Wednesday, July 13, 2011

Art & Literature Through Our Ages

A truly great book should be read in youth, again in maturity and once more in old age, as a fine building should be seen by morning light, at noon and by moonlight.  --Robertson Davies

I'm going to tell a little story about art and then I want to ask you a question about books. Both of which flow from the idea expressed in the quote above. Simply put; we see, feel, sense, appreciate art and literature differently at the various stages of our life. We bring different experiences to the works and take away quite different lessons and visions.
In 1968 I was studying in Germany. I spent Easter weekend in Paris with some fellow American students. Late on Sunday afternoon we were to catch our train back to Muenster but I just had to see one more museum. The treasure of impressionist art, now residing in Musee d'Orsay, was in a different space back then and was my last stop in Paris. Fortunately, I took a friend with me because in the final room I visited were five of Monet's Cathedral Rouen paintings. He painted more than thirty of these works done at different times of day and year to catch the cathedral in different lights.
I was transfixed. To get me to leave, it took Steve actually stepping between me and the paintings, literally blocking my view and then moving me out of the room with his hands on my shoulders. We not only would have missed our train, I might still be standing there.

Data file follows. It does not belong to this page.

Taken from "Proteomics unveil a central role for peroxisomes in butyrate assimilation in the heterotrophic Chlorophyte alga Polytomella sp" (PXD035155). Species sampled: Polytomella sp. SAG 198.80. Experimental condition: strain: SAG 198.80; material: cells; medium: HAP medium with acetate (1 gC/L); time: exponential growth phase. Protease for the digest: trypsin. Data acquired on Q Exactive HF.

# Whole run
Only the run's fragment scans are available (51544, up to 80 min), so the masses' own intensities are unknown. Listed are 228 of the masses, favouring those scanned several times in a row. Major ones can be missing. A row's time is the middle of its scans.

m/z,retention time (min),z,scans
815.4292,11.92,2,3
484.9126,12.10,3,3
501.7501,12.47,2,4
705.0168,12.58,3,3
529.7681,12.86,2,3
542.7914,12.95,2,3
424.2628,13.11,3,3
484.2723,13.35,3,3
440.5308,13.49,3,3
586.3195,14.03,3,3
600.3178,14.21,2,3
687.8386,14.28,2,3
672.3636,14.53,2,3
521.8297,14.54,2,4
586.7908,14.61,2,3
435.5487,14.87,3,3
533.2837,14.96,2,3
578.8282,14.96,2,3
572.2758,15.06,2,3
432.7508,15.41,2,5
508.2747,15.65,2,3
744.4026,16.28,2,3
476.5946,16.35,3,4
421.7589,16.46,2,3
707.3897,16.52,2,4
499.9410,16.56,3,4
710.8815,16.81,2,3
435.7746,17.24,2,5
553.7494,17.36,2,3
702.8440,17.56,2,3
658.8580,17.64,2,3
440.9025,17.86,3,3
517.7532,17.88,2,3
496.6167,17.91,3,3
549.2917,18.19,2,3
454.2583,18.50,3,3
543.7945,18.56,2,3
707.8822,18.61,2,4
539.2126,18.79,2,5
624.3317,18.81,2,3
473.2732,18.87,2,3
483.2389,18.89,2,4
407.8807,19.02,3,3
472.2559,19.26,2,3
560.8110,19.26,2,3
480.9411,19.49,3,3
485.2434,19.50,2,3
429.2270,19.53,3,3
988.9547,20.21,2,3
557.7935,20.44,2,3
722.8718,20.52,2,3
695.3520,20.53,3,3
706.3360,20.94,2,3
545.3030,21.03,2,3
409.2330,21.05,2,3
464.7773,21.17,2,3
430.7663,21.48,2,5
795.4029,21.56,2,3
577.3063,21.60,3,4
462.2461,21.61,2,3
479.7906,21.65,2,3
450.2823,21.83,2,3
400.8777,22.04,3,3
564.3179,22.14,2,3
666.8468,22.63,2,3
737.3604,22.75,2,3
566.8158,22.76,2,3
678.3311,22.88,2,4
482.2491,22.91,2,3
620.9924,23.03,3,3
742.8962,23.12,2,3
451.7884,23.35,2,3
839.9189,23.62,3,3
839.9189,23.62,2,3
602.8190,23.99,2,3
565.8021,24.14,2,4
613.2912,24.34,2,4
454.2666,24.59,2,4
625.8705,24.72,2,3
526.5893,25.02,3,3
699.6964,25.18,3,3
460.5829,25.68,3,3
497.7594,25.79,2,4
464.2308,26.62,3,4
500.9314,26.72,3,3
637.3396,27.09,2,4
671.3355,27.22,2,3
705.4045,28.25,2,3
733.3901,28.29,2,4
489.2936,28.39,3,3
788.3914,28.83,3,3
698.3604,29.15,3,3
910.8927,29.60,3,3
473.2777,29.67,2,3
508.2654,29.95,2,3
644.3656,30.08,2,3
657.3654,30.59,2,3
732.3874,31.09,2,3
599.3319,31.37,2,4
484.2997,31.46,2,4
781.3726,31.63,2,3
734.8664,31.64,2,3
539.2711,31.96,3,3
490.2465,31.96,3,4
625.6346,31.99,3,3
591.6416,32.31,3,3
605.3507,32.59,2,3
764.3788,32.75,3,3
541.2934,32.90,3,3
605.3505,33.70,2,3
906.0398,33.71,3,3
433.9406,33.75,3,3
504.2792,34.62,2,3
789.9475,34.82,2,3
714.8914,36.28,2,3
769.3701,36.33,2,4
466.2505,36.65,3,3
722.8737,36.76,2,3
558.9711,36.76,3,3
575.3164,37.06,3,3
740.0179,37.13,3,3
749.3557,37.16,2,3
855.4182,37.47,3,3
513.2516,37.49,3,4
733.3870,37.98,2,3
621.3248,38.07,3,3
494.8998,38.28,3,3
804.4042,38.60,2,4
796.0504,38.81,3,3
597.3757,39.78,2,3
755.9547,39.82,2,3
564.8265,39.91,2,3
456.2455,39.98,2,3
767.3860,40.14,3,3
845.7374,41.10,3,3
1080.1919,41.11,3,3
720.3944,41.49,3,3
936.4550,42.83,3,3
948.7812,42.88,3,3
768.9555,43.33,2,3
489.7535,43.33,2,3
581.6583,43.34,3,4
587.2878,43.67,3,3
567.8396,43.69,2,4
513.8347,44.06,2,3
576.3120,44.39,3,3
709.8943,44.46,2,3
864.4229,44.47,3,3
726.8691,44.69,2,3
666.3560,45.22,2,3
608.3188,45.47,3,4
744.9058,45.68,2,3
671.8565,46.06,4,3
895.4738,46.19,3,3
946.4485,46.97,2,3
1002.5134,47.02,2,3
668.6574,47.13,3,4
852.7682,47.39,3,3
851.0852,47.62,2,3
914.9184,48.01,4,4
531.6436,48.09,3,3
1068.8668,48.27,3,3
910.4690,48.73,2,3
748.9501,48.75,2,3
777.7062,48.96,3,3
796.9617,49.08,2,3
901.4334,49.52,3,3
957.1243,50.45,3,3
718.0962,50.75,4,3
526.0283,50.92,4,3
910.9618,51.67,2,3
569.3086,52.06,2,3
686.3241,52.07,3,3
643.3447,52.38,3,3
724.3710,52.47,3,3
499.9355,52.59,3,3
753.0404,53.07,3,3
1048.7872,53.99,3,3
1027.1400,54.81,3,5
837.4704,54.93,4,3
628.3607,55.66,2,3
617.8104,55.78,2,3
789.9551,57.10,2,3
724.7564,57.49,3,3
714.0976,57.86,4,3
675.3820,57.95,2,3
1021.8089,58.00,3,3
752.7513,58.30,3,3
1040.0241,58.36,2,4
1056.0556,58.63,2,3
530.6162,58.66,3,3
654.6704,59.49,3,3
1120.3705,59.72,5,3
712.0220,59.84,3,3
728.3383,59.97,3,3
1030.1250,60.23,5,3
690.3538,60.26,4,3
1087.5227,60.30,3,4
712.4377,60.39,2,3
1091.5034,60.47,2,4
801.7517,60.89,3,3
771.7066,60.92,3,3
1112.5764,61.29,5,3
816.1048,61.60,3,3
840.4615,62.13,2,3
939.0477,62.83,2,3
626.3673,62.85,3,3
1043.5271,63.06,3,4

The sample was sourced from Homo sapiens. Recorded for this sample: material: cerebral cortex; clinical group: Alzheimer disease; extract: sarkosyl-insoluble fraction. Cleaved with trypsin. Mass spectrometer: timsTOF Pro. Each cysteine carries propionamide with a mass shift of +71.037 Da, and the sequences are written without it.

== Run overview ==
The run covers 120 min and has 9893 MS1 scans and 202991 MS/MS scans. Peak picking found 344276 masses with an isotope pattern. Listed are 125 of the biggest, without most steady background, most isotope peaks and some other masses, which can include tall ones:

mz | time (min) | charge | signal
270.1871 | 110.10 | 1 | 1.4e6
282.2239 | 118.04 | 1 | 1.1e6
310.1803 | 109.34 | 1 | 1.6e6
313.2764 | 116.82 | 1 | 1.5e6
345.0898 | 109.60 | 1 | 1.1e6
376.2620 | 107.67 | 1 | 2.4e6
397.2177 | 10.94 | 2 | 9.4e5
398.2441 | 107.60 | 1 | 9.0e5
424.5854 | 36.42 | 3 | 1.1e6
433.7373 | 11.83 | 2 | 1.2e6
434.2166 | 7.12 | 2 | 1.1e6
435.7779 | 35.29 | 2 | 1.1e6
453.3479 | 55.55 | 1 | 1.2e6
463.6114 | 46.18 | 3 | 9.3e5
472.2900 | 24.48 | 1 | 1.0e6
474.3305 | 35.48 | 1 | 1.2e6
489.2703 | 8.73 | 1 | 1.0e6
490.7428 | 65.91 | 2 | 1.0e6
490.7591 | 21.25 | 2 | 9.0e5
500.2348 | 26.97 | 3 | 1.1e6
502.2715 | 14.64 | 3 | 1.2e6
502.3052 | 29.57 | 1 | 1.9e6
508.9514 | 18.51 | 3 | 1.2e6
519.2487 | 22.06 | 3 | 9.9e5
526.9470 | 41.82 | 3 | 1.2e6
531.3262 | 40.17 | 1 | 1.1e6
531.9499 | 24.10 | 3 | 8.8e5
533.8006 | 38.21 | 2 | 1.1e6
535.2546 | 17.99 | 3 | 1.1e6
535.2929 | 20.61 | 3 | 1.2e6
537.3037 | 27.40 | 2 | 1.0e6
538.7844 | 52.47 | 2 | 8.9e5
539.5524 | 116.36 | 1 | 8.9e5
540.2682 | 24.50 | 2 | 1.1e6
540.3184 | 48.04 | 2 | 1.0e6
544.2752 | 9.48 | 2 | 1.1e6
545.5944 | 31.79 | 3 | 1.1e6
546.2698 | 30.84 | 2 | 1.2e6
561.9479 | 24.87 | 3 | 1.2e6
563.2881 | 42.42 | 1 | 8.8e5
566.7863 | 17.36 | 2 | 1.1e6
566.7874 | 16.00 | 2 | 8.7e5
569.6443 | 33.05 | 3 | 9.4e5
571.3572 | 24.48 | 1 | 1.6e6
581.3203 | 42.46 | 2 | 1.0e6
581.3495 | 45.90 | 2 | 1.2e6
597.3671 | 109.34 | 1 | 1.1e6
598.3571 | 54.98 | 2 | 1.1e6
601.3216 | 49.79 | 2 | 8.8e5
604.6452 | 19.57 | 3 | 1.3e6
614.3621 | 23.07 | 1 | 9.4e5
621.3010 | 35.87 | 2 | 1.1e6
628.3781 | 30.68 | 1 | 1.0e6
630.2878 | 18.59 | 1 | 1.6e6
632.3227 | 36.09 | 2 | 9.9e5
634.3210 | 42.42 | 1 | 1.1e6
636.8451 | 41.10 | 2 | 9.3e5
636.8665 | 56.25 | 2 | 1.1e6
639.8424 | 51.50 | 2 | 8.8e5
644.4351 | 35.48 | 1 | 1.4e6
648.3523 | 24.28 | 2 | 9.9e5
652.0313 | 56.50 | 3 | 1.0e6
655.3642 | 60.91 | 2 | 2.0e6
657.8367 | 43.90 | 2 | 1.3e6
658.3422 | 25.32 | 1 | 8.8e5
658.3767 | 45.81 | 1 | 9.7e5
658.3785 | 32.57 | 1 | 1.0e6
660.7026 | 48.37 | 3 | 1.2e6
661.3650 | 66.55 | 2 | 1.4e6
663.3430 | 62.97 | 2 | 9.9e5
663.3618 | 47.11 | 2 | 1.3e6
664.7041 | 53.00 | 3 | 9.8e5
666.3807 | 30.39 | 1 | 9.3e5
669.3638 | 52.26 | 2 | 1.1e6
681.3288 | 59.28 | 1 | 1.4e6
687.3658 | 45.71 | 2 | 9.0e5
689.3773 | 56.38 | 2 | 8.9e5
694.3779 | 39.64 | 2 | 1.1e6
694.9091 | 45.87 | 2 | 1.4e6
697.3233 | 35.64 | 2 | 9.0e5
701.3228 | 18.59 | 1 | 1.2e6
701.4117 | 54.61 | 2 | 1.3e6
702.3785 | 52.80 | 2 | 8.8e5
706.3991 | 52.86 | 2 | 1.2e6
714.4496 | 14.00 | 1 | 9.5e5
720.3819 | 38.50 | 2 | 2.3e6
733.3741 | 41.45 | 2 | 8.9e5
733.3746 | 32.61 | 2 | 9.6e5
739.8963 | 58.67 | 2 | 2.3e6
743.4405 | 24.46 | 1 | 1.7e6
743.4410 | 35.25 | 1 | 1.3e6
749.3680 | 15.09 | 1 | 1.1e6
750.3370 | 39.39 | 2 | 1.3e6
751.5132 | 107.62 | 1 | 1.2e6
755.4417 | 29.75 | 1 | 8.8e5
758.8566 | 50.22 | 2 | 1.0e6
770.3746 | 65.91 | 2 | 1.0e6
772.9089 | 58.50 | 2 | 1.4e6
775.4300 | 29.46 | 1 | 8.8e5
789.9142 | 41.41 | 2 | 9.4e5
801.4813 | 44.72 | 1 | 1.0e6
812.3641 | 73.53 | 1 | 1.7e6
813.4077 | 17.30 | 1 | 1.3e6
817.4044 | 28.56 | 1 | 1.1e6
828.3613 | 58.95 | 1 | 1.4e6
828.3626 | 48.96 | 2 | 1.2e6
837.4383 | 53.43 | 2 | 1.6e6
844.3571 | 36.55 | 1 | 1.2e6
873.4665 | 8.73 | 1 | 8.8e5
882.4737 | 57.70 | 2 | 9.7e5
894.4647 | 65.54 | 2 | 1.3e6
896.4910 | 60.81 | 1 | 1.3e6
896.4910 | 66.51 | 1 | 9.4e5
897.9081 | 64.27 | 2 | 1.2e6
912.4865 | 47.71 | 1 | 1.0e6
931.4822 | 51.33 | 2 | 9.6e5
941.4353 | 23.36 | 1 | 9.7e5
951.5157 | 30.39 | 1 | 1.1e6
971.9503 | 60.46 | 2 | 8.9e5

Some art is just that powerful. 

So to my question: What books have you or will you read in your youth, maturity and old age. I myself am not a big re-reader of books and have often times regretted taking up an old favorite that did not age well (or perhaps it is I who was showing the signs of age) but in any case. Which books do you return to?

My own list:
Lord of the Rings (3 times, every 12 years)
Catch-22 (3 times, but long ago)
Red Mars, Green Mars, Blue Mars (2.5 times, reading now)
Burmese Supernaturalism (twice)
The Heart Sutra (five or more, but it's short and available in several translations)

You? The comment section is open.


cherie said...

Some old - some new, but books I always want to read again and again.

The Little Prince - Antoine de Saint-Exupery

Moby Dick - Herman Melville

The Diary of Anais Nin Vol 1 - Anais Nin

Luka and The Fire of Life - Salman Rushdie

Frank Zweegers said...

Looks great!

Anonymous said...

I re-read almost every book I read.

LOTR - Full set 3 times, but "2nd" and "3rd" books more, to check against features of the movies.

By far the book I've read the most times is Polar Star. It's the sequel to Gorky Park. I've probably read Polar Star close to 20 times. One of the last times I read it I realized that I'd missed something previously - a particular passage was exciting and there was some key information, and a sentance following was one I had previously skimmed over, given I was mentally processing the key info while continuing to read.

Some books I've read 4-5 times, and others 7-10 times. Catch-22, Nobody's Fool fall into the late range, something like High Fidelity, the earlier (which reminds me, it's about time I re-read it).

matt g